- Target Muscle Group
- Exercise TypeStrength
- Equipment RequiredBands
- Force TypePull (Bilateral)
- Experience LevelAdvanced
- Secondary Muscles
Abs, Calves, Glutes
Target Muscle Group
Banded Glute Ham Raise Overview
The banded glute ham raise is a variation of the glute ham raise and an exercise used to strengthen the muscles of the hamstrings.
The resistance band provides accommodating resistance, meaning the amount of tension on the muscle is increased the closer one gets to a full contraction during the exercise.
Glute ham raises are a great alternative to the leg curl and an exercise that can help improve deadlift and squat strength.
Banded Glute Ham Raise Instructions
- Attach a band to the legs of a GHD.
- Set up in a GHD with your knees bent, hips extended, torso upright, and loop the band around the back of your neck.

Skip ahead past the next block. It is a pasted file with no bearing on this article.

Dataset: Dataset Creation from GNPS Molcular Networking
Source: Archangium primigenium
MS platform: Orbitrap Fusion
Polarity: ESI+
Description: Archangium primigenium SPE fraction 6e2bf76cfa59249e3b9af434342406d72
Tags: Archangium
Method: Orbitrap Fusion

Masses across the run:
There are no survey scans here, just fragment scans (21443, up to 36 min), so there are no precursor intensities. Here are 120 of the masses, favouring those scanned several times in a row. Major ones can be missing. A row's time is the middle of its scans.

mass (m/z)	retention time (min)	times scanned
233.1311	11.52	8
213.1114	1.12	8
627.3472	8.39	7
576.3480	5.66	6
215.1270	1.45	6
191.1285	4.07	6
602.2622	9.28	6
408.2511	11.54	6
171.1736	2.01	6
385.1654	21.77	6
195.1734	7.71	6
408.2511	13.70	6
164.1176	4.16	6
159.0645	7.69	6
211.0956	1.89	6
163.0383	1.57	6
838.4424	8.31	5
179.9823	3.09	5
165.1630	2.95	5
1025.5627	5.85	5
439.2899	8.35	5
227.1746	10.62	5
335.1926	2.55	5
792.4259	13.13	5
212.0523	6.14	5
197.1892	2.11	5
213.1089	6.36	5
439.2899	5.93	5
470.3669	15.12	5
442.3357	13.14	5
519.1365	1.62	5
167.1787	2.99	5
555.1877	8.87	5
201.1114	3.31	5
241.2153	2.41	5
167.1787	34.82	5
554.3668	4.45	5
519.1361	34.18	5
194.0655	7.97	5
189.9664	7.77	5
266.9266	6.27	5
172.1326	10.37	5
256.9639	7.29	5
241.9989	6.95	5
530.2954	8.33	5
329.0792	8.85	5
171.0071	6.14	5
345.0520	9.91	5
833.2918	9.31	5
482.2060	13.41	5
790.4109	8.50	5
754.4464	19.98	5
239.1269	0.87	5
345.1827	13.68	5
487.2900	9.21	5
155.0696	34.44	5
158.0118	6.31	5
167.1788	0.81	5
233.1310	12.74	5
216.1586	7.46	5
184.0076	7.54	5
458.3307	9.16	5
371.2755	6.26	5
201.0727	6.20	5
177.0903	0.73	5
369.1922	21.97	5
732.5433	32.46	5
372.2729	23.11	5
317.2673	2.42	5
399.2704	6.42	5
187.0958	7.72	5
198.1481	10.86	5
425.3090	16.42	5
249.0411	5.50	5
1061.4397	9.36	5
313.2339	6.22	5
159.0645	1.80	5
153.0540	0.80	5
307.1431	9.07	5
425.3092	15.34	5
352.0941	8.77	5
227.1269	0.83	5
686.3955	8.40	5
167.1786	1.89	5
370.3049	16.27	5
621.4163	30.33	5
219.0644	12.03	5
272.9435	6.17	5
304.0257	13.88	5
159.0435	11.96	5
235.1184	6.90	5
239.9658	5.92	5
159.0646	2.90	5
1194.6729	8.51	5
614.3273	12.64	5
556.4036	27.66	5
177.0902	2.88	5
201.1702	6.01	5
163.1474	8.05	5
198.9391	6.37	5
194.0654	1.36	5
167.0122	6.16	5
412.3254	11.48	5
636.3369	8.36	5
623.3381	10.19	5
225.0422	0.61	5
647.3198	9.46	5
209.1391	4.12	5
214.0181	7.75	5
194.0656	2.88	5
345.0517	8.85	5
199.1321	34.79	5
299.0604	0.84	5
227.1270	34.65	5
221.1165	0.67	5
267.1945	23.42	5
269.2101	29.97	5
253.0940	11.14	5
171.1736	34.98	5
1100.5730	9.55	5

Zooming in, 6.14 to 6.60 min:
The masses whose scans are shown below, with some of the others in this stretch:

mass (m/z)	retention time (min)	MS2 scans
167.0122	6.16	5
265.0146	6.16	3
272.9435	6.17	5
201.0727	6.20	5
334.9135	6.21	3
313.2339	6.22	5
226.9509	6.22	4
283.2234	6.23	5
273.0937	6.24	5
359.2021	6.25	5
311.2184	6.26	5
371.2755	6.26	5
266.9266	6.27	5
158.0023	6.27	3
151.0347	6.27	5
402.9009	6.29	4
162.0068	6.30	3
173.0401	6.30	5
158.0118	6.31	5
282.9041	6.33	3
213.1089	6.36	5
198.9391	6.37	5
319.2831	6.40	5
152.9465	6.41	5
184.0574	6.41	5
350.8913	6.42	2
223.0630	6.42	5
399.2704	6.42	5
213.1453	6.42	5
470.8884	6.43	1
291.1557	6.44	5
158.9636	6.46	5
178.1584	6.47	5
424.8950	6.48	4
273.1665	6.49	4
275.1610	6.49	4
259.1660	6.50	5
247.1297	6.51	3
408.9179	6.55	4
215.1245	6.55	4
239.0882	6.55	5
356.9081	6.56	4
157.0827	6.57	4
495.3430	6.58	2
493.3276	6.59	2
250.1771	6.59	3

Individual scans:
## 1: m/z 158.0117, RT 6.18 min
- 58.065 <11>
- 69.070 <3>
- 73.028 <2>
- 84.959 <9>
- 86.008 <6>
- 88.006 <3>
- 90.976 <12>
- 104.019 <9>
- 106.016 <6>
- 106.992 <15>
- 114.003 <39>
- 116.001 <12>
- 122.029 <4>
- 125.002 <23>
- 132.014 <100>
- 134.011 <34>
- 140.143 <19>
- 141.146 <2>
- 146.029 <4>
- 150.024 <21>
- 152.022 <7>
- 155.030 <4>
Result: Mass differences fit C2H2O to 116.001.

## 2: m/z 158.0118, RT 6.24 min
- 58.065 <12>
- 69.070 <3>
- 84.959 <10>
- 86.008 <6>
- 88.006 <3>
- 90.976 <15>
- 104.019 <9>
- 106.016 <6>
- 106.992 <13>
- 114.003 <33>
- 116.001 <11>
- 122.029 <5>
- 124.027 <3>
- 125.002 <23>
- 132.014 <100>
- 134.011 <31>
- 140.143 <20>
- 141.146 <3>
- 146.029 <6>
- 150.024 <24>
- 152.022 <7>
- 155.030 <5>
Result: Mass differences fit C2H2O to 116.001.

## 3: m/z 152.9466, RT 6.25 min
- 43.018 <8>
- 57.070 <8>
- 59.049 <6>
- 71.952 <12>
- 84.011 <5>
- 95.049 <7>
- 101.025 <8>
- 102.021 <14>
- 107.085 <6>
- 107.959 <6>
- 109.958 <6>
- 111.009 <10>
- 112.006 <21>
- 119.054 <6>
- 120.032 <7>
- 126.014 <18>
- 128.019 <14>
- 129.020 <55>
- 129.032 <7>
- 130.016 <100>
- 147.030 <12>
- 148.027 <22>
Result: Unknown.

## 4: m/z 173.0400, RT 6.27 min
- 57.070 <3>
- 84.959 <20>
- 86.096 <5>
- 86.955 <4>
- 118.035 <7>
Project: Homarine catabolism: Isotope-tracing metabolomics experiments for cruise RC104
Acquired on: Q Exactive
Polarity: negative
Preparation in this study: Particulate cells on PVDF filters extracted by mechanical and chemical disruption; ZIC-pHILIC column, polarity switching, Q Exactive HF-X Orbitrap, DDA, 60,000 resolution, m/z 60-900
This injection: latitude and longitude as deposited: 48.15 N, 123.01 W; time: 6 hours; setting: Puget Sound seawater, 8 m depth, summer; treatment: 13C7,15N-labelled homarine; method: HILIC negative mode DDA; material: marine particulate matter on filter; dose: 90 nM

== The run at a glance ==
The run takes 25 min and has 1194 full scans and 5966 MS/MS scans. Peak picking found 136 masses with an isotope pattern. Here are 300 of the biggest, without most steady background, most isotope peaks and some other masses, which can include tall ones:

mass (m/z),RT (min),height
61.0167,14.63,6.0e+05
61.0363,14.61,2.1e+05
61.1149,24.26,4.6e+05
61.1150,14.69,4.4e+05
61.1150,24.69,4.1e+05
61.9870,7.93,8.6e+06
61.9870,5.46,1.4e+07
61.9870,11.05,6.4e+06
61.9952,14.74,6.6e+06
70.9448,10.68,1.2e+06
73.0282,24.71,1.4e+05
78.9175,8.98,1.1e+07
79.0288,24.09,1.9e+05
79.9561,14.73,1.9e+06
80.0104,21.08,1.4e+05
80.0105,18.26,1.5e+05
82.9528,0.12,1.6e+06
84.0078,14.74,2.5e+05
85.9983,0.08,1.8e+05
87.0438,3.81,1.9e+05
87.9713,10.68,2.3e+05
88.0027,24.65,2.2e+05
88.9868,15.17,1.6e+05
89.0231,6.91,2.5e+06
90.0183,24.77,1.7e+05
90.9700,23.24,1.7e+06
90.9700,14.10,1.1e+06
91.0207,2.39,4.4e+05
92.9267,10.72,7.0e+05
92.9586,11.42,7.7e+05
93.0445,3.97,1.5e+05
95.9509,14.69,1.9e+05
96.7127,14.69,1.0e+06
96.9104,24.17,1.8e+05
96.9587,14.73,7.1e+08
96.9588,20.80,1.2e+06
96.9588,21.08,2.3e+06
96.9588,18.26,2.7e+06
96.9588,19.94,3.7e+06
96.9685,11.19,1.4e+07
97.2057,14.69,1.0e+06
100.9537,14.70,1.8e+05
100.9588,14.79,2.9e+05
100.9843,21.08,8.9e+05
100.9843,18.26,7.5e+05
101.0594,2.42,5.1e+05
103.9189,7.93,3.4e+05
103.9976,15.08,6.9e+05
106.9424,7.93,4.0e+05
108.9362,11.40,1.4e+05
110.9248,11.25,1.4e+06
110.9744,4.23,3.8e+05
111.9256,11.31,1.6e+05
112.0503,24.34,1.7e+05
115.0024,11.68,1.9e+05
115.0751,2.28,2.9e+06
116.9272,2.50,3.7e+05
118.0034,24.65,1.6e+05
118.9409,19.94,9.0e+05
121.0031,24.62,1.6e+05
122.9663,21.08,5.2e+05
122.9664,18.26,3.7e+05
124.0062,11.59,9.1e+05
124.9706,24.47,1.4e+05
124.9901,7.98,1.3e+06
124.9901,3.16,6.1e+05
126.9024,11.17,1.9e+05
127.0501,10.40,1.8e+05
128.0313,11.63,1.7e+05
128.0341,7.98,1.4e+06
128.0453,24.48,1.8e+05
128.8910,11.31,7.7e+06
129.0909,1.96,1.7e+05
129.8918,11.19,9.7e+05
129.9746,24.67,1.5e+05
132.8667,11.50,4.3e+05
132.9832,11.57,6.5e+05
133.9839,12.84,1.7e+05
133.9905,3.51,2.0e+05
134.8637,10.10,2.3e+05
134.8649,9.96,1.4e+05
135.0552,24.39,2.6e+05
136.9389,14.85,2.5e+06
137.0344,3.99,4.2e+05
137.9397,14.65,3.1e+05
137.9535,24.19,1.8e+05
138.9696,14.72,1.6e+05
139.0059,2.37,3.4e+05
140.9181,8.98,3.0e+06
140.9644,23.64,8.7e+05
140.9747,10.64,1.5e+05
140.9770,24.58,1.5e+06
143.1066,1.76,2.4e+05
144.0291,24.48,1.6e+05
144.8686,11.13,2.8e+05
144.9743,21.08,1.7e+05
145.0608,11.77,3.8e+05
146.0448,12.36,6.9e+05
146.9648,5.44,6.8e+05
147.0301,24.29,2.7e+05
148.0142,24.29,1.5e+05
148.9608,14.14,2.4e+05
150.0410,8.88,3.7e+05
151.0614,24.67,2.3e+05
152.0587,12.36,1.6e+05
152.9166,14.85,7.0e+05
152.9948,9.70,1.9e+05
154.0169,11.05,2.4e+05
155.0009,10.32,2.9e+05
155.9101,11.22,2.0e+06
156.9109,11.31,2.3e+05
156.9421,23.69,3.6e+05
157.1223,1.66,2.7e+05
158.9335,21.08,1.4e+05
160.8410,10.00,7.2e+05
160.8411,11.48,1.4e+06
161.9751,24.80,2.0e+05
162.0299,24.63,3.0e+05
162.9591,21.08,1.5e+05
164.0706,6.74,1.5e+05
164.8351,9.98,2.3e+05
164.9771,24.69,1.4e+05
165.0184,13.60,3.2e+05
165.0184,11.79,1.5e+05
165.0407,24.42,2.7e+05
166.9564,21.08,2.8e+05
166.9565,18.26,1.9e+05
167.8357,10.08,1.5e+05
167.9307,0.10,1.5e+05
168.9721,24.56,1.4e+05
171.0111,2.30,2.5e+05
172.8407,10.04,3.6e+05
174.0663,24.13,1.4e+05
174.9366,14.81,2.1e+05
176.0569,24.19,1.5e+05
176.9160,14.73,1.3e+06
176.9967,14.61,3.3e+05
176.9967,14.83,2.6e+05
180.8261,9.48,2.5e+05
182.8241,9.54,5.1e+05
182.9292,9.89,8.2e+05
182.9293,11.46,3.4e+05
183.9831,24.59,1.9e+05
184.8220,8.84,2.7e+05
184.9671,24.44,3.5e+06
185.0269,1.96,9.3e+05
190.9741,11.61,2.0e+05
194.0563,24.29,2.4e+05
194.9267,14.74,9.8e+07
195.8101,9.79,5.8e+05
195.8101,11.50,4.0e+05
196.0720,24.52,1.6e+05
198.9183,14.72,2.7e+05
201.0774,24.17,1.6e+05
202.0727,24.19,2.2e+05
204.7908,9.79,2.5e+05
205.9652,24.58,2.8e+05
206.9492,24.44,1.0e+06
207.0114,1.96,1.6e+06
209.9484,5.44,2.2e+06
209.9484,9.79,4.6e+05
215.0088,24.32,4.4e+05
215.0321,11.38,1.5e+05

- Straighten your legs while keeping your hips extended.
- Continue until your body is in a straight line and parallel to the floor.
- Pull yourself back to the starting position using your hamstrings.
- Repeat for the desired number of repetitions.
Banded Glute Ham Raise Tips
You should feel this primarily through your glutes and hamstrings. If you’re getting a lower back pump then odds are, you’re dealing with a core/pelvis stability issue.
- If you find that you struggle with keeping a neutral spine then you can regress to something such as valslide leg curls or eccentric only GHRs.
- Razor curls are typically used as a progression to GHRs so if you struggle to complete normal GHRs then you can use this variation which shortens the lever arm.
- Band variations are helpful in enhancing overload near lockout as this is where the largest portion of tension from the band is applied as it is stretched.
- Refrain from locking out your knees at the bottom of the movement to keep tension through your hamstrings.
- If desired you can take the hips into flexion in the bottom portion of the movement as this will help to enhance glute activation. However, this also increases the complexity of the movement and many folks will extend through the lumbar spine rather than the hips, thus putting themselves in a poor position to complete the GHR efficiently.